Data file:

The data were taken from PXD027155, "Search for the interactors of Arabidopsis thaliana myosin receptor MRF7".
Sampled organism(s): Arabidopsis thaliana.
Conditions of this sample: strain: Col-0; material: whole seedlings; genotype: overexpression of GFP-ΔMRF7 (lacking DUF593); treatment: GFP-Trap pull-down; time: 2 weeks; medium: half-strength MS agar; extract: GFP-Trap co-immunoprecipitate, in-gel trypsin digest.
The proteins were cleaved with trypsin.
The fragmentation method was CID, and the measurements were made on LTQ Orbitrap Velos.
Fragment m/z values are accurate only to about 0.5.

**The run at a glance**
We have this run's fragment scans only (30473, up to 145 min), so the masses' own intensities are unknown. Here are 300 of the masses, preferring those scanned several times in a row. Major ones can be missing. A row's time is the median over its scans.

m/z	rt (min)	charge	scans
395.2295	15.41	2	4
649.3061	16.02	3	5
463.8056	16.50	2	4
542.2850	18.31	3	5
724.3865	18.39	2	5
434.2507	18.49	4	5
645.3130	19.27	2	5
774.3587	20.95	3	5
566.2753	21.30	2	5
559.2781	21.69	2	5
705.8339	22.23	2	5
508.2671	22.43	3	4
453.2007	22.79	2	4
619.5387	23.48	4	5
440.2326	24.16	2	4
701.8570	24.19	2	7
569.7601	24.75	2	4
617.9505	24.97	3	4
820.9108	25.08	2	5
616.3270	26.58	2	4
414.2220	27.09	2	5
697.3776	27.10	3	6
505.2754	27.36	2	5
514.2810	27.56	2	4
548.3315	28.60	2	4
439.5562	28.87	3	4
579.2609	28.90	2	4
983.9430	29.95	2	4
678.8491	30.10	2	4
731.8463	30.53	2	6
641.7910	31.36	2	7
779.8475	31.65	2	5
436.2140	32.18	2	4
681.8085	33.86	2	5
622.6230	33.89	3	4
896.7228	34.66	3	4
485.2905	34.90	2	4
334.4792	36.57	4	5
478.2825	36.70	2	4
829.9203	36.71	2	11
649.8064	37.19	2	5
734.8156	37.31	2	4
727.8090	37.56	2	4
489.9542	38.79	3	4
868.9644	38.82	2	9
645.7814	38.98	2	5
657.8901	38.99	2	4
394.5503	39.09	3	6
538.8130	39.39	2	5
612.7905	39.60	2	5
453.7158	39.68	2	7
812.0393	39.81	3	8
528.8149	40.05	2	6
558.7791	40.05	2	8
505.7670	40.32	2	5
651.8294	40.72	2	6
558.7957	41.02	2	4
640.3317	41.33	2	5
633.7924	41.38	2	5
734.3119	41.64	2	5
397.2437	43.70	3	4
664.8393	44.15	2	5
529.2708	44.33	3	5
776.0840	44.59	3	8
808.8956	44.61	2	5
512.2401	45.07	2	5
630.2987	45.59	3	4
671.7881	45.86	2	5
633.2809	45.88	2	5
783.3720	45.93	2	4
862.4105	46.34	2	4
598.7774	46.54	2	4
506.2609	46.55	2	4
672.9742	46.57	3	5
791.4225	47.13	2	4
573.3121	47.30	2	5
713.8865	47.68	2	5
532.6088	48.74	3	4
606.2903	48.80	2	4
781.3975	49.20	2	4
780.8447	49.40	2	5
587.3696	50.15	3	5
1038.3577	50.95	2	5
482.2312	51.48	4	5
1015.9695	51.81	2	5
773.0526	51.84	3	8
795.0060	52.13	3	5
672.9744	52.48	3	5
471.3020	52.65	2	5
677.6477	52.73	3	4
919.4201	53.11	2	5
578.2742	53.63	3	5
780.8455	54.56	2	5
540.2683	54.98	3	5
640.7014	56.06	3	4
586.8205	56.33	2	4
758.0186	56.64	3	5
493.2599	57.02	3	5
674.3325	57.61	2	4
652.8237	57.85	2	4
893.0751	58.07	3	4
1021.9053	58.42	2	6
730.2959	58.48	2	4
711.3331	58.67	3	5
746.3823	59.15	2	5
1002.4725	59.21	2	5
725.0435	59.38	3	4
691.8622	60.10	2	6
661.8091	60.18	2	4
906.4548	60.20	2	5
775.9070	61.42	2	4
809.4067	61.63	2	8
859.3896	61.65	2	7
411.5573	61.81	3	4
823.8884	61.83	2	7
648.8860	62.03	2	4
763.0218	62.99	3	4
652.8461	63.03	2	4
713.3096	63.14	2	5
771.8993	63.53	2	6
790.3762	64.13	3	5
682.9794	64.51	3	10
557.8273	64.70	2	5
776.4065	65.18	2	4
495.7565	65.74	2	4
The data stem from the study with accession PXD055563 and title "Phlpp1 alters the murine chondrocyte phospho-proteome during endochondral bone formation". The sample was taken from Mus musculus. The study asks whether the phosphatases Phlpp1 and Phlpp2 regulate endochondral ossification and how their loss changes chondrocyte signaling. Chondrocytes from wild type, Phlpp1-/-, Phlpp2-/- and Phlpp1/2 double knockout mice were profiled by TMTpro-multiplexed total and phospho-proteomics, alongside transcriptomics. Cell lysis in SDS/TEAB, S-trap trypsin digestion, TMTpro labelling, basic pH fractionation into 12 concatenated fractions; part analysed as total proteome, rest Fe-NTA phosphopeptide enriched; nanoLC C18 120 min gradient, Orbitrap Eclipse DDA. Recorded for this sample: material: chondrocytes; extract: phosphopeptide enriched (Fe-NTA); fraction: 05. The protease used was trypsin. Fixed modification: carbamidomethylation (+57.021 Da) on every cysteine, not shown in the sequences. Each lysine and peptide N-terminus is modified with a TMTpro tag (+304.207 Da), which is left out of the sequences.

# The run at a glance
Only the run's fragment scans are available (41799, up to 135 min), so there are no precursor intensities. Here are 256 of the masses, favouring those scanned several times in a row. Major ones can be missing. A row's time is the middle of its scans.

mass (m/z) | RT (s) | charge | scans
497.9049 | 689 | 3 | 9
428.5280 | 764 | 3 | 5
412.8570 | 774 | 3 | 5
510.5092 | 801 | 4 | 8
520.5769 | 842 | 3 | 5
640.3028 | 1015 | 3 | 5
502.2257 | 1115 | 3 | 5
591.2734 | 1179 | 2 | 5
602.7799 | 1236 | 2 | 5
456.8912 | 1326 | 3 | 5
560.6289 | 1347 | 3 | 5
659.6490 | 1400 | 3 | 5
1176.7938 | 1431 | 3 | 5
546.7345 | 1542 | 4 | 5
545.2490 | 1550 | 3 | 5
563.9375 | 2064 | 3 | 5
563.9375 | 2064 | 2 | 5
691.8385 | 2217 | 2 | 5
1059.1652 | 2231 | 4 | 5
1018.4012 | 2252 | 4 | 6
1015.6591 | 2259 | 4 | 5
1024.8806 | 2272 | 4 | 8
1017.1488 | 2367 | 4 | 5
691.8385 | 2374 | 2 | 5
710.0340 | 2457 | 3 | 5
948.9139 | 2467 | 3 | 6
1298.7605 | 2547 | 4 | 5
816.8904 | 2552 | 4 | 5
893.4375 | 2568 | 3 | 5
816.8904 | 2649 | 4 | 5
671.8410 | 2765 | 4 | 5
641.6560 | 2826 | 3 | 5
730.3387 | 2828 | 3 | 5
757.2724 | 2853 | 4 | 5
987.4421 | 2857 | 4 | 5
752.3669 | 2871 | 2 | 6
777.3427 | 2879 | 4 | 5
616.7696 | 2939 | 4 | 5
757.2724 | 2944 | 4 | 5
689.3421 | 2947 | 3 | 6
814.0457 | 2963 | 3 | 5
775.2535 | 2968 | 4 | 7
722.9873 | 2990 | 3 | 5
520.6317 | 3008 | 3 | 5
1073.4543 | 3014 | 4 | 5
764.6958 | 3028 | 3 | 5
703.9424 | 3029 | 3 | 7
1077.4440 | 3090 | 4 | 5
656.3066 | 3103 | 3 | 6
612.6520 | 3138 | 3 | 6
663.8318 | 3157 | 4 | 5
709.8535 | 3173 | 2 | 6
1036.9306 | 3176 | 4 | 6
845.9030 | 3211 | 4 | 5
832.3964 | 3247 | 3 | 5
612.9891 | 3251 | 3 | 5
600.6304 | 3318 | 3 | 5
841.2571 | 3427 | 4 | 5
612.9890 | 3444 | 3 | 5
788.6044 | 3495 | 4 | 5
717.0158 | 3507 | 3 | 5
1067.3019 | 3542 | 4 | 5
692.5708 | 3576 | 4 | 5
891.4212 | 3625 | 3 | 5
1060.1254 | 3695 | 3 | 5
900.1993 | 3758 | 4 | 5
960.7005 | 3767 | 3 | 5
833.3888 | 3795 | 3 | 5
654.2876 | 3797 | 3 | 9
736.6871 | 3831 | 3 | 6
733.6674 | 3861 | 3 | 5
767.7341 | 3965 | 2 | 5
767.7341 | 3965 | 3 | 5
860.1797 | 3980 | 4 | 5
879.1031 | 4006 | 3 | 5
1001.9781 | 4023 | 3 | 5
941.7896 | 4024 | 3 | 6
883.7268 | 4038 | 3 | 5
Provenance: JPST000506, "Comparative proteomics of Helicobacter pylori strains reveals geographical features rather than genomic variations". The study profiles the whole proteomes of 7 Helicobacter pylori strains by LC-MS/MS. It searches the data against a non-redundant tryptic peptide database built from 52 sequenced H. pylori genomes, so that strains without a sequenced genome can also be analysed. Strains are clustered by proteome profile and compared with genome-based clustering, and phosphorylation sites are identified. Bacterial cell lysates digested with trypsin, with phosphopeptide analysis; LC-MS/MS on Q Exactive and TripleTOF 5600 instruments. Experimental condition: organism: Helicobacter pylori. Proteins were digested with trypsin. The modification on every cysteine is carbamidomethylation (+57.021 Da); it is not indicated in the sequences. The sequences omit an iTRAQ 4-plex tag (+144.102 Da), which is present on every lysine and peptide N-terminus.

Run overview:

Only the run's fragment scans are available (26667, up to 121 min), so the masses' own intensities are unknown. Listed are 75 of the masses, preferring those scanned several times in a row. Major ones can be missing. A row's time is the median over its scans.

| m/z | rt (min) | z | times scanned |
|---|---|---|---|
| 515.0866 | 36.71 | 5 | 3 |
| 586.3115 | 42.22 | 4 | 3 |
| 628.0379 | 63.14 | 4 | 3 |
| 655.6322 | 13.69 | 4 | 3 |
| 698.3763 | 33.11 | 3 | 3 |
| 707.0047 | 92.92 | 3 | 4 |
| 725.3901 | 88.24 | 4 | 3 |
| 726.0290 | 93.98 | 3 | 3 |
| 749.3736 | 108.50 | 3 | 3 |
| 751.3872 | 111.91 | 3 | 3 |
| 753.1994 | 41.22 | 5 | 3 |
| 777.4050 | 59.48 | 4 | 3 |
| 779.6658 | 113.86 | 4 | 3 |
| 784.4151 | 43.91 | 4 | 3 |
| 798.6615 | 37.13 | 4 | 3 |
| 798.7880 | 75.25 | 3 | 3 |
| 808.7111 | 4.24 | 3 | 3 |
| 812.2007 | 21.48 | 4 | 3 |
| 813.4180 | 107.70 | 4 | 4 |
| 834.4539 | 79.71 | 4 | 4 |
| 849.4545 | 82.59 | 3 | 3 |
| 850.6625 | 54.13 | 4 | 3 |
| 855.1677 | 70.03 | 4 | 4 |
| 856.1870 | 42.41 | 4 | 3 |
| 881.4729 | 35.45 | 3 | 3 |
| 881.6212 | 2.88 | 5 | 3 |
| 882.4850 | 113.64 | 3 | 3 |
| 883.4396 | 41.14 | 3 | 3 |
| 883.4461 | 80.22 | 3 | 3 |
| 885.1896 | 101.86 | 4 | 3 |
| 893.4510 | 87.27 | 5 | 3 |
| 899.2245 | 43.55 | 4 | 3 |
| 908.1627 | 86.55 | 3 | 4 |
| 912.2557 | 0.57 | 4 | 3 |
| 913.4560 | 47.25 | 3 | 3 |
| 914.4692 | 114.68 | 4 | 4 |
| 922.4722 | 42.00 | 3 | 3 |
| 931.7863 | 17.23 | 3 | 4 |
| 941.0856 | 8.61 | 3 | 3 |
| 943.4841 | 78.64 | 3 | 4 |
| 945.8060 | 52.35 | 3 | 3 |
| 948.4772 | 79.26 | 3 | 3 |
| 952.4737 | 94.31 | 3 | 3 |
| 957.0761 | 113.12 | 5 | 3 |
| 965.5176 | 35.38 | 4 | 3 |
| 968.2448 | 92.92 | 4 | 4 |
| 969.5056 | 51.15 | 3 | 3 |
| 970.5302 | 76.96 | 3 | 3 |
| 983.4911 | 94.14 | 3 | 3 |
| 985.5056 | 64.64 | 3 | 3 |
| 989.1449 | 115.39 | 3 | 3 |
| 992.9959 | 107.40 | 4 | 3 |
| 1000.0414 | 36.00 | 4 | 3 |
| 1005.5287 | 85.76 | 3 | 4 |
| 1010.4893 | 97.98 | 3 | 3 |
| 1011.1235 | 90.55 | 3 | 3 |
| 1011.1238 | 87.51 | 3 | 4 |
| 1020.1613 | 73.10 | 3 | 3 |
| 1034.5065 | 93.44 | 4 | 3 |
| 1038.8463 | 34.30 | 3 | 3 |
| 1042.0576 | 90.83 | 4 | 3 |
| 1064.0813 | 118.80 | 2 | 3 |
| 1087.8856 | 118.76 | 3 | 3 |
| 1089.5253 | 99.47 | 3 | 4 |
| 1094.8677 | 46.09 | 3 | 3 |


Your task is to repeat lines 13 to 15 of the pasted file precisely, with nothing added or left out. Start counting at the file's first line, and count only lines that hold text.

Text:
542.2850	18.31	3	5
724.3865	18.39	2	5
434.2507	18.49	4	5